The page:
Title

Acyl-CoA synthetase 1 is induced by Gram-negative bacteria and lipopolysaccharide and is required for phospholipid turnover in stimulated macrophages

UMMS Affiliation

Program in Molecular Medicine

Date

4-5-2013

Document Type

Article

Medical Subject Headings

Animals; Bone Marrow Cells; Coenzyme A Ligases; Female; Gram-Negative Bacteria; Immunity, Innate; Interferon-gamma; Lipopolysaccharides; MAP Kinase Kinase 4; Macrophages; Macrophages, Peritoneal; Male; Mice; Mice, Inbred C57BL; Models, Biological; Phospholipids; Signal Transduction

Disciplines

Biochemistry | Cell Biology | Cellular and Molecular Physiology | Molecular Biology

Abstract

The enzyme acyl-CoA synthetase 1 (ACSL1) is induced by peroxisome proliferator-activated receptor alpha (PPARalpha) and PPARgamma in insulin target tissues, such as skeletal muscle and adipose tissue, and plays an important role in beta-oxidation in these tissues. In macrophages, however, ACSL1 mediates inflammatory effects without significant effects on beta-oxidation. Thus, the function of ACSL1 varies in different tissues. We therefore investigated the signals and signal transduction pathways resulting in ACSL1 induction in macrophages as well as the consequences of ACSL1 deficiency for phospholipid turnover in LPS-activated macrophages. LPS, Gram-negative bacteria, IFN-gamma, and TNFalpha all induce ACSL1 expression in macrophages, whereas PPAR agonists do not. LPS-induced ACSL1 expression is dependent on Toll-like receptor 4 (TLR4) and its adaptor protein TRIF (Toll-like receptor adaptor molecule 1) but does not require the MyD88 (myeloid differentiation primary response gene 88) arm of TLR4 signaling; nor does it require STAT1 (signal transducer and activator of transcription 1) for maximal induction. Furthermore, ACSL1 deletion attenuates phospholipid turnover in LPS-stimulated macrophages. Thus, the regulation and biological function of ACSL1 in macrophages differ markedly from that in insulin target tissues. These results suggest that ACSL1 may have an important role in the innate immune response. Further, these findings illustrate an interesting paradigm in which the same enzyme, ACSL1, confers distinct biological effects in different cell types, and these disparate functions are paralleled by differences in the pathways that regulate its expression.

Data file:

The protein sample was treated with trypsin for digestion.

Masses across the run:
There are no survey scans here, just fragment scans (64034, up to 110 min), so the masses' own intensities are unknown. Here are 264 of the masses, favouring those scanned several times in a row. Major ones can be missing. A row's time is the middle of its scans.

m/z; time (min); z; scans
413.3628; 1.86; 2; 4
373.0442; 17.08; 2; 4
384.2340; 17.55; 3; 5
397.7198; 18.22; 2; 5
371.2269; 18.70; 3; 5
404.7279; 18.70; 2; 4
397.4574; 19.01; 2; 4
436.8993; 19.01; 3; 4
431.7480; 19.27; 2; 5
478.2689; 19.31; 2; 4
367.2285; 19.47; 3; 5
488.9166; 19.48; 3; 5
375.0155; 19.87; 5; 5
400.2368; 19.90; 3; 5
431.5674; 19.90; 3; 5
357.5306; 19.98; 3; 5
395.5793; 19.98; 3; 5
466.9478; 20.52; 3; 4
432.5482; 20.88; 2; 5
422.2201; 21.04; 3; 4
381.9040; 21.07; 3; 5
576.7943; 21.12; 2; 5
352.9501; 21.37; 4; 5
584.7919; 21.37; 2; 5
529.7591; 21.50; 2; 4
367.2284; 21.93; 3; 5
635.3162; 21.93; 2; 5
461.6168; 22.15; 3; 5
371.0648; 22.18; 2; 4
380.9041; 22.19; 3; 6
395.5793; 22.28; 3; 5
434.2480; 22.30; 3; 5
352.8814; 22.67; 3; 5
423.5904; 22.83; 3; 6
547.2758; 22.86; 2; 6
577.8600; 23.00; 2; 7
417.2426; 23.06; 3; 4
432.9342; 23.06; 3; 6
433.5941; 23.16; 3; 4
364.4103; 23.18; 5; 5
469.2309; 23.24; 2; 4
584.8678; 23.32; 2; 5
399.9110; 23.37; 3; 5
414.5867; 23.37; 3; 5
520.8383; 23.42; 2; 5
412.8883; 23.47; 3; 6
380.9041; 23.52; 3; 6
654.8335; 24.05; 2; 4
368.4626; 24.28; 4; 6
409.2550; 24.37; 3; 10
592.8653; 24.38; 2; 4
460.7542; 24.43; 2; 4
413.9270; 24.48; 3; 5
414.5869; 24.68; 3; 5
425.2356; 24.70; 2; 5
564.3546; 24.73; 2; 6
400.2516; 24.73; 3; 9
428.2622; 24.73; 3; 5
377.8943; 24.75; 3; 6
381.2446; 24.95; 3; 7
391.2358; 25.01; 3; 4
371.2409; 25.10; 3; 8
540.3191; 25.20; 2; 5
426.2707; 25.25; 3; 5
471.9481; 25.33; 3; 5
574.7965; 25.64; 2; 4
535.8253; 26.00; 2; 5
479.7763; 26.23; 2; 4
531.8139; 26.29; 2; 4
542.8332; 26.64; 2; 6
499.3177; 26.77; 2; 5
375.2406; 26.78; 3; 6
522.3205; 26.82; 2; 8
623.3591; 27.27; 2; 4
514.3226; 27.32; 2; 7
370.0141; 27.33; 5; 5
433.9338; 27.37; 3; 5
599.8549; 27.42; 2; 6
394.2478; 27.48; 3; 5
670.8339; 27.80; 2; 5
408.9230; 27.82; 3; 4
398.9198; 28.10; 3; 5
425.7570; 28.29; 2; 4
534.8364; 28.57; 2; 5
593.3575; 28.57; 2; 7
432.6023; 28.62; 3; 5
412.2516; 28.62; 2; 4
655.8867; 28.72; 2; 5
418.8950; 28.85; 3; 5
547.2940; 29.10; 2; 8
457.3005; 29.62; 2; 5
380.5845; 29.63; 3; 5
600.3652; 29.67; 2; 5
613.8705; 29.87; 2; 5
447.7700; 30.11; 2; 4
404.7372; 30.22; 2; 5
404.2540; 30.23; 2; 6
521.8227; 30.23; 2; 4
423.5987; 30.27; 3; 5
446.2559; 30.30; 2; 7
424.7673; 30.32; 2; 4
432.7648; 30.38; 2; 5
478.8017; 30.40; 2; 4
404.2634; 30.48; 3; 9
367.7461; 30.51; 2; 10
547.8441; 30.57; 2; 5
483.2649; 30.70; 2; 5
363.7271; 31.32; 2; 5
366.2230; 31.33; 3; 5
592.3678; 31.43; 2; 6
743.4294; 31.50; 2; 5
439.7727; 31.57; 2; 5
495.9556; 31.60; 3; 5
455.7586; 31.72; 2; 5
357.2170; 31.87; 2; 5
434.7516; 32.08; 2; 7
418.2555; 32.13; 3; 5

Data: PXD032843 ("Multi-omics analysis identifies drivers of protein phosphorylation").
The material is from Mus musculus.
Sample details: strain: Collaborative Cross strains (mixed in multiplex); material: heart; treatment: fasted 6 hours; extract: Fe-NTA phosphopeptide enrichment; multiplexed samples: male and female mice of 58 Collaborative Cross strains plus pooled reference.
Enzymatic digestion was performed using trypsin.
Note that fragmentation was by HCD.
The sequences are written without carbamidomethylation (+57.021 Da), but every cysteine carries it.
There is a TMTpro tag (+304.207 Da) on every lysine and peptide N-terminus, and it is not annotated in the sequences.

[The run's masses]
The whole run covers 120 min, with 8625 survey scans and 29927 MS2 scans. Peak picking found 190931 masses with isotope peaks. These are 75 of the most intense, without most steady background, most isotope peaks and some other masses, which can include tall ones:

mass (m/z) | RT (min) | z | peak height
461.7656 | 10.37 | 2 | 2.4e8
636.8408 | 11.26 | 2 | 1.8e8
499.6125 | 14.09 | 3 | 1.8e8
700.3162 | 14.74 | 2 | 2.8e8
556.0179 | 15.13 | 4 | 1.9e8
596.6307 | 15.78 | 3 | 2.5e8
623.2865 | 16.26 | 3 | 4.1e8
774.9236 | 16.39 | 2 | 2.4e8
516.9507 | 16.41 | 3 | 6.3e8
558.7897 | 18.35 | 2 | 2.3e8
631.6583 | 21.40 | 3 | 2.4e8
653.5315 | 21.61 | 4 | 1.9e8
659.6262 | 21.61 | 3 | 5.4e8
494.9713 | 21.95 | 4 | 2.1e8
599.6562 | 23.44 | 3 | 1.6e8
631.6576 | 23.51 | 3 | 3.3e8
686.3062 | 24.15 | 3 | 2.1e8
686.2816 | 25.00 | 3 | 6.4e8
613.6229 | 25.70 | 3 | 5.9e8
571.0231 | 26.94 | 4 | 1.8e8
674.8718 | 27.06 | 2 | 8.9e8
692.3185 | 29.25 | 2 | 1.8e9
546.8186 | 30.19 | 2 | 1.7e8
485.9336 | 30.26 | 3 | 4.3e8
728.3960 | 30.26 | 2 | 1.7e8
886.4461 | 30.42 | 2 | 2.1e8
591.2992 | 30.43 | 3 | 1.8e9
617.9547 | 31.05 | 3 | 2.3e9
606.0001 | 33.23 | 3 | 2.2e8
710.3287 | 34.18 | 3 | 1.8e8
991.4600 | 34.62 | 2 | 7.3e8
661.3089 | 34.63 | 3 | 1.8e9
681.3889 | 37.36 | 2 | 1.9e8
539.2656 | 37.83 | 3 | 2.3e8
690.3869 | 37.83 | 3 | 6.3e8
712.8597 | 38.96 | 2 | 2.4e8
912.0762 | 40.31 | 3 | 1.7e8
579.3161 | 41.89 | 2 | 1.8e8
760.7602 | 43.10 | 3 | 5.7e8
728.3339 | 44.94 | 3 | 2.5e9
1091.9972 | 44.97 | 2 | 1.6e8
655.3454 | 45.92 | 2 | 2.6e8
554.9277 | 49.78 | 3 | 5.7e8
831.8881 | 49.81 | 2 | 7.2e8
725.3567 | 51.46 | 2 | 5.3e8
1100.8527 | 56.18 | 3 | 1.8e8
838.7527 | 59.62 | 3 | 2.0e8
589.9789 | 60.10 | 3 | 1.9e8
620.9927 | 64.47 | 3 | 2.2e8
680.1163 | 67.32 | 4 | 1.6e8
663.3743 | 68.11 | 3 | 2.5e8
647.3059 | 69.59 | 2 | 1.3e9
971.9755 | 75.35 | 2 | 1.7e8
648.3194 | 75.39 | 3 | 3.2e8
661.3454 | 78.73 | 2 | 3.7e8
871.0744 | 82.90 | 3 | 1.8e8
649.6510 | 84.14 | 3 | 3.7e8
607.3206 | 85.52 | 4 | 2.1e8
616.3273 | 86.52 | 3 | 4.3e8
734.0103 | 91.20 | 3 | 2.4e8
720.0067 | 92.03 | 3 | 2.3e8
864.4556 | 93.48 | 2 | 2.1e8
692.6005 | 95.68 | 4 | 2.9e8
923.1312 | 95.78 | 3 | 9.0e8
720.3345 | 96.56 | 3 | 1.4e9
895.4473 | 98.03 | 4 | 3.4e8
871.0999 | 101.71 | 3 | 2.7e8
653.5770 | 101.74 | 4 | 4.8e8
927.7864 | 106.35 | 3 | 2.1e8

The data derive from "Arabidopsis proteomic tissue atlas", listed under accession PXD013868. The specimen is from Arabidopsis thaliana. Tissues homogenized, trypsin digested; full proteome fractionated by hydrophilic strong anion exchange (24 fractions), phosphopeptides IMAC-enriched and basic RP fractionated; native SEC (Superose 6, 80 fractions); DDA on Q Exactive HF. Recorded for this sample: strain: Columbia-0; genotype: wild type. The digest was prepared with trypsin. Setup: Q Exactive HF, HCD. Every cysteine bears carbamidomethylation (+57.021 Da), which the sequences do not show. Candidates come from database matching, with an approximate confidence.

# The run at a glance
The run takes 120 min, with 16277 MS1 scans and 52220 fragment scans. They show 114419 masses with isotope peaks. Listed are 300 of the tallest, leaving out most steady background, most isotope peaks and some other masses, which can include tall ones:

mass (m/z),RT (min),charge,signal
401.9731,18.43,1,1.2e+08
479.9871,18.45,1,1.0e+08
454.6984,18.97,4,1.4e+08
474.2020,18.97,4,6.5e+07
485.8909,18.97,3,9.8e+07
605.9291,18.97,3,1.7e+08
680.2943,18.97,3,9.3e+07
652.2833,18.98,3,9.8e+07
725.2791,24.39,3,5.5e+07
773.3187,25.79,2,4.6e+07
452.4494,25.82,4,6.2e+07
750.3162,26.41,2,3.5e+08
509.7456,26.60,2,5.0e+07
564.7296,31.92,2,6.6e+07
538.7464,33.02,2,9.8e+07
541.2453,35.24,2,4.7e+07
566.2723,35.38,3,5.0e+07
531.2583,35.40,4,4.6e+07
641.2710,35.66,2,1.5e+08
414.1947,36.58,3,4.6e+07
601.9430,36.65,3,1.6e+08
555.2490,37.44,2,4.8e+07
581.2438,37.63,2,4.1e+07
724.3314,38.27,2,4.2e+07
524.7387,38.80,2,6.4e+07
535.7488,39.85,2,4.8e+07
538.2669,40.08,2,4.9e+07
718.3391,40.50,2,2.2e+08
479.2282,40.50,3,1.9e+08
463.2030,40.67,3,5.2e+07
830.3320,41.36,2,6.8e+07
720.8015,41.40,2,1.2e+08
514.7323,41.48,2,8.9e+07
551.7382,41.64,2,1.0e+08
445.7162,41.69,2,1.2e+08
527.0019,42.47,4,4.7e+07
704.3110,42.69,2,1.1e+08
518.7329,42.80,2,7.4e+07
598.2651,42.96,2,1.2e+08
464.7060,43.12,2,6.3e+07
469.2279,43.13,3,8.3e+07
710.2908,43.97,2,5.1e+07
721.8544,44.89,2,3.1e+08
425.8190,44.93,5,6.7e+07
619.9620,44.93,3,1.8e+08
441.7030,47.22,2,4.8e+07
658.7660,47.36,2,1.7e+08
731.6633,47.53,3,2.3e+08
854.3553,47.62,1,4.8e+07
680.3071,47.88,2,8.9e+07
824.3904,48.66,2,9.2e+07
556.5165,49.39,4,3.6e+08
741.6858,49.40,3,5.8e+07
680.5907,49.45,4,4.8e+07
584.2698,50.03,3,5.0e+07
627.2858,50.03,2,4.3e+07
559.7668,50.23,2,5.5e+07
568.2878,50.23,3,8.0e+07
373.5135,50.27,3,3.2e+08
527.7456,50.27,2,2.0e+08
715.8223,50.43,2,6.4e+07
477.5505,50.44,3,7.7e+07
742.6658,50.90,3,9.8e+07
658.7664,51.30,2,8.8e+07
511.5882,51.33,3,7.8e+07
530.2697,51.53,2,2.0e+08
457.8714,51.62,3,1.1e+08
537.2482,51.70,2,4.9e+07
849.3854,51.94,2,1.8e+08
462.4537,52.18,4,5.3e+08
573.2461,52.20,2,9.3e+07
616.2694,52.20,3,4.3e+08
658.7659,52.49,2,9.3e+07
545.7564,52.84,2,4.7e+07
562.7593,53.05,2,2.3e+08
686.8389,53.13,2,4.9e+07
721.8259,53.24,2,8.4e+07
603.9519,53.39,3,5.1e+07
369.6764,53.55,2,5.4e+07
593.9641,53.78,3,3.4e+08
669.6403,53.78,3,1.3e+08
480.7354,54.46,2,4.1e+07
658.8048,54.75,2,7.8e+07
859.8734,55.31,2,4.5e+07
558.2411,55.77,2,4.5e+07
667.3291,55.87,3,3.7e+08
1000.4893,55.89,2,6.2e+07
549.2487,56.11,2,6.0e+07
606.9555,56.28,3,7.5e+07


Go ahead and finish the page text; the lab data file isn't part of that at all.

Rights and Permissions

Citation: J Biol Chem. 2013 Apr 5;288(14):9957-70. doi: 10.1074/jbc.M113.458372. Epub 2013 Feb 20. Link to article on publisher's site

Related Resources

Link to Article in PubMed

PubMed ID

23426369